Archive for April, 2011
I will not start the Google Places optimization topic with the preliminary stage, setting up the Places page and choosing the right categories, because on this topic there is enough information both at the Google Places Help Center and around the Web.
The difficult part, and the harder one to achieve is to get a decent number of citations, outlining at least the basic business information – business name, business physical address, business land line number. What are the citations? When your business information is mentioned somewhere around the Web, Google notices that, scrapes it down and adds it to its relevant place – in your Google Places listing. It goes to your “More about this place” section, which is located in the bottom part of your Places page.
To get your citations there, the information for your business must be consistent all over the Internet. One letter in the business name, one number in the address or one dash in the phone number may cause Google to think this is not the same business, and pass by this vital source of information.
Citation building is a time taking, but very important process. Sometimes, even if you have done everything perfectly, you will not see any results for months. This is not your fault. Google crawls more rarely websites and directories with lower authority and ones that get their content not changed frequently. That is why, the fastest results can be seen coming from generic and famous directories, such as City Search, Yahoo! Local, Insider Pages, Judy’s Book, Yelp, Hot Frog.
The value of the citations.
Different citations have different value and citations from the mentioned generic directories in the majority of the cases would have lesser value, than citations from locally-oriented and niche oriented directories. If a roofing contractor from Richmond, VA gets a citation from a directory, which is mainly oriented towards serving the people in the area of Richmond, and is mainly about contractors, this citation will have much higher value than one from a generic, nationwide business directory. Unfortunately, citations from the specific and local directories generally come slower and not frequently. The highest value citation would come from the company’s own website, as it would be the most relevant one.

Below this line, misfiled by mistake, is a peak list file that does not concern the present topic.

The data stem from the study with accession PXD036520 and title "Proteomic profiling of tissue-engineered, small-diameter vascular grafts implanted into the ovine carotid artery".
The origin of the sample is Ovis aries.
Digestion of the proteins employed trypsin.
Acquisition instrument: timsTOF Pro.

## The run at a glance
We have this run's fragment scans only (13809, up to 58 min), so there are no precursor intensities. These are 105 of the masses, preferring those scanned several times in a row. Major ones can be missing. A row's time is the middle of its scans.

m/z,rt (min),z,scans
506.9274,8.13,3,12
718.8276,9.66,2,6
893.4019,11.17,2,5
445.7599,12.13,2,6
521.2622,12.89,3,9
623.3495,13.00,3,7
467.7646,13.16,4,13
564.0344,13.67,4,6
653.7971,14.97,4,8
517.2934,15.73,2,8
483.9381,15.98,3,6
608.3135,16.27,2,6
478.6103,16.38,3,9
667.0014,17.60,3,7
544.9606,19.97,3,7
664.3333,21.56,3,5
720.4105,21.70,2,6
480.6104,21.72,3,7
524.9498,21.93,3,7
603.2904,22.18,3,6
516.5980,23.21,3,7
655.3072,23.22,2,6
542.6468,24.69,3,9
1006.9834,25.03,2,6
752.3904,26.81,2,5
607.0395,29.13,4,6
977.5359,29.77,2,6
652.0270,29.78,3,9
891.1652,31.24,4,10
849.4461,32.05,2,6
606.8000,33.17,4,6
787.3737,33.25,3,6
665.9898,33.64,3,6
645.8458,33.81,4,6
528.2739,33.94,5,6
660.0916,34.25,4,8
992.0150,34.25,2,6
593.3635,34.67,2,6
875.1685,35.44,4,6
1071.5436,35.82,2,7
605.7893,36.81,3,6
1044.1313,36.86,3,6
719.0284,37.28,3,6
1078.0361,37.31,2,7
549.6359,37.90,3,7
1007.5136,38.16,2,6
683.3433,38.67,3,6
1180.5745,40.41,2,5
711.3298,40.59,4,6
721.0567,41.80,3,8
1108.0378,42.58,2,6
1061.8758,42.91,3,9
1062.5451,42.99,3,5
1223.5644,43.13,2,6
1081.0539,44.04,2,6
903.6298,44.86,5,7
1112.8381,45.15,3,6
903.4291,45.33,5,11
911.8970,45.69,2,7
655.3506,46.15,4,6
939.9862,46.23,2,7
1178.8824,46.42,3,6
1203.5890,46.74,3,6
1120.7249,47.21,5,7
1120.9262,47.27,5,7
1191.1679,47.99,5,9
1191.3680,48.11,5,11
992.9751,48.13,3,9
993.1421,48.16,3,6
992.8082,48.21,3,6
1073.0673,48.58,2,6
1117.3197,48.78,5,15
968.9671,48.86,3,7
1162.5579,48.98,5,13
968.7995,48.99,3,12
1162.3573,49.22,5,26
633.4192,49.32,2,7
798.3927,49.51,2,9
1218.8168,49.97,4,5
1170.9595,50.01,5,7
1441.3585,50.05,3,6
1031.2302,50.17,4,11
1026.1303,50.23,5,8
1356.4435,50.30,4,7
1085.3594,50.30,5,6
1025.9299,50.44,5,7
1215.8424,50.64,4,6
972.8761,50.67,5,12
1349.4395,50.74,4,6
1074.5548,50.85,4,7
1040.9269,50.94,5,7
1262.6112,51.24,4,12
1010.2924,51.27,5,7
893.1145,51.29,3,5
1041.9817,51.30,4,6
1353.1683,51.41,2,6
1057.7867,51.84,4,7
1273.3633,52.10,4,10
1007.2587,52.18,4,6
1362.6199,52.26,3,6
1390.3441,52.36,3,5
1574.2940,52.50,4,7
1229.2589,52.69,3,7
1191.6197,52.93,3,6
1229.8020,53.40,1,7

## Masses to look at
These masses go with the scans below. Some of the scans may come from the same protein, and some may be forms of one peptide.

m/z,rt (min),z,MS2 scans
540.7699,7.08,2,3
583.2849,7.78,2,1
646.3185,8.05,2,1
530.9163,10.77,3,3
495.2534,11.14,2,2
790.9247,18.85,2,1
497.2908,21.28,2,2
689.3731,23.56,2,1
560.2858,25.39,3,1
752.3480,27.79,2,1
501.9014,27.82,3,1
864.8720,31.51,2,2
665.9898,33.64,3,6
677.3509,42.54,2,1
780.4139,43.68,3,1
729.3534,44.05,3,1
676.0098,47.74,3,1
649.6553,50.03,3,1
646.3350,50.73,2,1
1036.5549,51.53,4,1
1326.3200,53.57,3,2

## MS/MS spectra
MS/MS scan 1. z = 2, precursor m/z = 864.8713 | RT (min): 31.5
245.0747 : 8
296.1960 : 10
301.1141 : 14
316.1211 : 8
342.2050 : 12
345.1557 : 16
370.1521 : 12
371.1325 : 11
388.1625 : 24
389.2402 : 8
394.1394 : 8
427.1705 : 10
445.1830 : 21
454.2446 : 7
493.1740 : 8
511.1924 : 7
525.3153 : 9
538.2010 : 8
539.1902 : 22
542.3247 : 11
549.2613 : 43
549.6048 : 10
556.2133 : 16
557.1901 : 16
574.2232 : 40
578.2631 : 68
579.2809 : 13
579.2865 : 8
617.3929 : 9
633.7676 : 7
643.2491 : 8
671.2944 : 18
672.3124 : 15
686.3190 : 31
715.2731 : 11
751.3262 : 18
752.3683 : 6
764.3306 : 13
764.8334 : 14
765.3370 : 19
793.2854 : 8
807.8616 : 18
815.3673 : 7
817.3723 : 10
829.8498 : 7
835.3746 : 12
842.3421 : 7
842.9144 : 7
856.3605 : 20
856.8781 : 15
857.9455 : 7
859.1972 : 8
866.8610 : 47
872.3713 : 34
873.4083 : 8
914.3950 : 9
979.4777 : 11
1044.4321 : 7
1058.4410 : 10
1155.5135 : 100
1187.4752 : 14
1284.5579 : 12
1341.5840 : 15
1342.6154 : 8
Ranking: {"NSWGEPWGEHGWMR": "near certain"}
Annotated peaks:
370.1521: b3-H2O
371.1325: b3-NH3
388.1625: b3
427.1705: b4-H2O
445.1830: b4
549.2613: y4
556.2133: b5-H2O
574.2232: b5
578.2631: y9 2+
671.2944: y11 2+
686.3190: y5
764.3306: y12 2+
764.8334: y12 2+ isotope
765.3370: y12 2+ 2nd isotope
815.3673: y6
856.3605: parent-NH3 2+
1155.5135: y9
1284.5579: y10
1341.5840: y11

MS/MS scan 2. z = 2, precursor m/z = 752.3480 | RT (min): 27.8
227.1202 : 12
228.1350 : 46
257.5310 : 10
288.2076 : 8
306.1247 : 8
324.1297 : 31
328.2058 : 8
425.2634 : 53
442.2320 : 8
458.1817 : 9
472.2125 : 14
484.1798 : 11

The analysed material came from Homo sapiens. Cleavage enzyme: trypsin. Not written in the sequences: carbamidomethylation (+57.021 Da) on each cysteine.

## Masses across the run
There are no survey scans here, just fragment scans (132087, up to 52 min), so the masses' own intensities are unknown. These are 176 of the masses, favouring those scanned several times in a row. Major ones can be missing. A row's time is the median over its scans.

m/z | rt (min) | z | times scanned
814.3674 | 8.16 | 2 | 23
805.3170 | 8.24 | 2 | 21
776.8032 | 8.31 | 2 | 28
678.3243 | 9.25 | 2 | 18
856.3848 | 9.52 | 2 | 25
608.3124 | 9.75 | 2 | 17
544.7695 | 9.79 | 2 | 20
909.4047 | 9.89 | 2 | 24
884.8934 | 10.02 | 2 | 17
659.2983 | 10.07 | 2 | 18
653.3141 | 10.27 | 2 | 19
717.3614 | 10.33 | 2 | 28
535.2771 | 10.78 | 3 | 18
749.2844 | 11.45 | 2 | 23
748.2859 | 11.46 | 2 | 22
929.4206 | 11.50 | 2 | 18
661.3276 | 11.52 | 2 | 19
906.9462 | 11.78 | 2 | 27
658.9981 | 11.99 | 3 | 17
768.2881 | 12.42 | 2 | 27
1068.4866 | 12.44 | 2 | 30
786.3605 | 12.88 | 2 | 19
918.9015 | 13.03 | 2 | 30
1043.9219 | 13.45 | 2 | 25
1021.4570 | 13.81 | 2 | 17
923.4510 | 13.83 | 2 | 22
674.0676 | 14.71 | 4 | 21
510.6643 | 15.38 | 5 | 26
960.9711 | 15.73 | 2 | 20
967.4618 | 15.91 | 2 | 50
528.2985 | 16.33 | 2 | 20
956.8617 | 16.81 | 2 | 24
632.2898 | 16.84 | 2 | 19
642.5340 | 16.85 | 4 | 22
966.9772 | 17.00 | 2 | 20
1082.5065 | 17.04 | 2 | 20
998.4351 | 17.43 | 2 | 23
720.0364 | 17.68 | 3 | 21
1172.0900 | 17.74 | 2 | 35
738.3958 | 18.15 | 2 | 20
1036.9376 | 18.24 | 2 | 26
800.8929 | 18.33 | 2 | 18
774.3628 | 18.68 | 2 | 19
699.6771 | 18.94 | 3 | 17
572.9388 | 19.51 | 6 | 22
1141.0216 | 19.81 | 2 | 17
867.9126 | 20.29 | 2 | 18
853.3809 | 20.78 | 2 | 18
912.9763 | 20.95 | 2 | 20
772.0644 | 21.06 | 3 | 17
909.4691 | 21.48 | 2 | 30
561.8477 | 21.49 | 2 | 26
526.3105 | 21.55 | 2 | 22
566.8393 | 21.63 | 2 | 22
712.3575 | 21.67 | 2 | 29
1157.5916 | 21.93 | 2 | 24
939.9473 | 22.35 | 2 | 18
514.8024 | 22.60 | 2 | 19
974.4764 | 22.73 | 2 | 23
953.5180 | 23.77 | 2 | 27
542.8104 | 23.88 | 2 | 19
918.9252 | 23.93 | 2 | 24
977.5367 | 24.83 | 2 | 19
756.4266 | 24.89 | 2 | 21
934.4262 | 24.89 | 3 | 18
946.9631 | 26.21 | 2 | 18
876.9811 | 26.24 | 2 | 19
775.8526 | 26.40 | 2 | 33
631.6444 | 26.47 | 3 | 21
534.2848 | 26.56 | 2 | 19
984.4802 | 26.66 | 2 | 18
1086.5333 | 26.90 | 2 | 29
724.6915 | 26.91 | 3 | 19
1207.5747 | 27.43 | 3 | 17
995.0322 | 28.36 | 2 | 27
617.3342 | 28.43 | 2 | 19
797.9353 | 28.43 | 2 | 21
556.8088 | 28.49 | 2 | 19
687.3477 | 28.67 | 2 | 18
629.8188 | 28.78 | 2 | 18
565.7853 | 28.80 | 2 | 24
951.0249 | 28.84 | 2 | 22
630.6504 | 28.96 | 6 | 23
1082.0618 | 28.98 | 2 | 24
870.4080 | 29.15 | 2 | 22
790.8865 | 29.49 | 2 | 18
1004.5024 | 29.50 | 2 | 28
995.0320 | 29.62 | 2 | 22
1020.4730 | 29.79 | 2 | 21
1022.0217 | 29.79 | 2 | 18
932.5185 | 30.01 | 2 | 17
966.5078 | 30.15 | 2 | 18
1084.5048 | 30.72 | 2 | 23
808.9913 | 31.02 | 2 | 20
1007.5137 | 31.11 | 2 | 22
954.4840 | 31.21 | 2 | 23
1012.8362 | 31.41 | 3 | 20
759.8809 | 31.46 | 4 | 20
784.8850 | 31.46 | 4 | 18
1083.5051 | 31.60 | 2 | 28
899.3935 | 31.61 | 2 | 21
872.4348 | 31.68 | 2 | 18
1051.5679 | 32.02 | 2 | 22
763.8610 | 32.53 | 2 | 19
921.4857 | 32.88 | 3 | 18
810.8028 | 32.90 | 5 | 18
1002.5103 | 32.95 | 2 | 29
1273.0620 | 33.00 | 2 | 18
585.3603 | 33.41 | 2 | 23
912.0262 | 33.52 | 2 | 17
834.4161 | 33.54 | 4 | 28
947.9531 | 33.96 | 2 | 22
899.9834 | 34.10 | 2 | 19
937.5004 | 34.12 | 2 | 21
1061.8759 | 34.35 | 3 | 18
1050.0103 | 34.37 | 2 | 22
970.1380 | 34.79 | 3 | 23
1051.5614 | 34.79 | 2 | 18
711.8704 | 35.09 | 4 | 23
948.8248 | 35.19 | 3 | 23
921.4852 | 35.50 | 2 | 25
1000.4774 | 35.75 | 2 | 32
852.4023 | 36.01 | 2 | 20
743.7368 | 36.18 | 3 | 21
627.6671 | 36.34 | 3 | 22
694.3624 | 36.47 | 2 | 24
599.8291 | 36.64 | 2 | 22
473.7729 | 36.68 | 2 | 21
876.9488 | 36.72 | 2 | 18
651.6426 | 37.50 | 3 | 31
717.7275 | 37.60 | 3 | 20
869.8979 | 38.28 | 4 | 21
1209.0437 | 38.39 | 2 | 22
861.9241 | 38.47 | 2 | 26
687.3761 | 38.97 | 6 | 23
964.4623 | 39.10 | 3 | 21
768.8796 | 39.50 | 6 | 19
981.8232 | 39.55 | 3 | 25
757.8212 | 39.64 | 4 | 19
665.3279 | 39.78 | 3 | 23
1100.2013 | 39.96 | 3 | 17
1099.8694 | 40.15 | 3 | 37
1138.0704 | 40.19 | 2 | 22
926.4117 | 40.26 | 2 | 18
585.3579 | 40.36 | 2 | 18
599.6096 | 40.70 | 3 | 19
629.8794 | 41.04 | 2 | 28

How many citations do I need?
As many as possible. The final goal is to overcome the all the competition and appear on position A. Sometimes all you would need is to verify your ownership over the Google Places listing, but sometimes a hundred citations will not be enough. It depends on the strength of the competition and the competitiveness of the keywords you want to rank for. A restaurant in New York City will definitely have more troubles getting to page 1, then a pet groomer from West Liberty, Ohio.
Where do I get the citations from?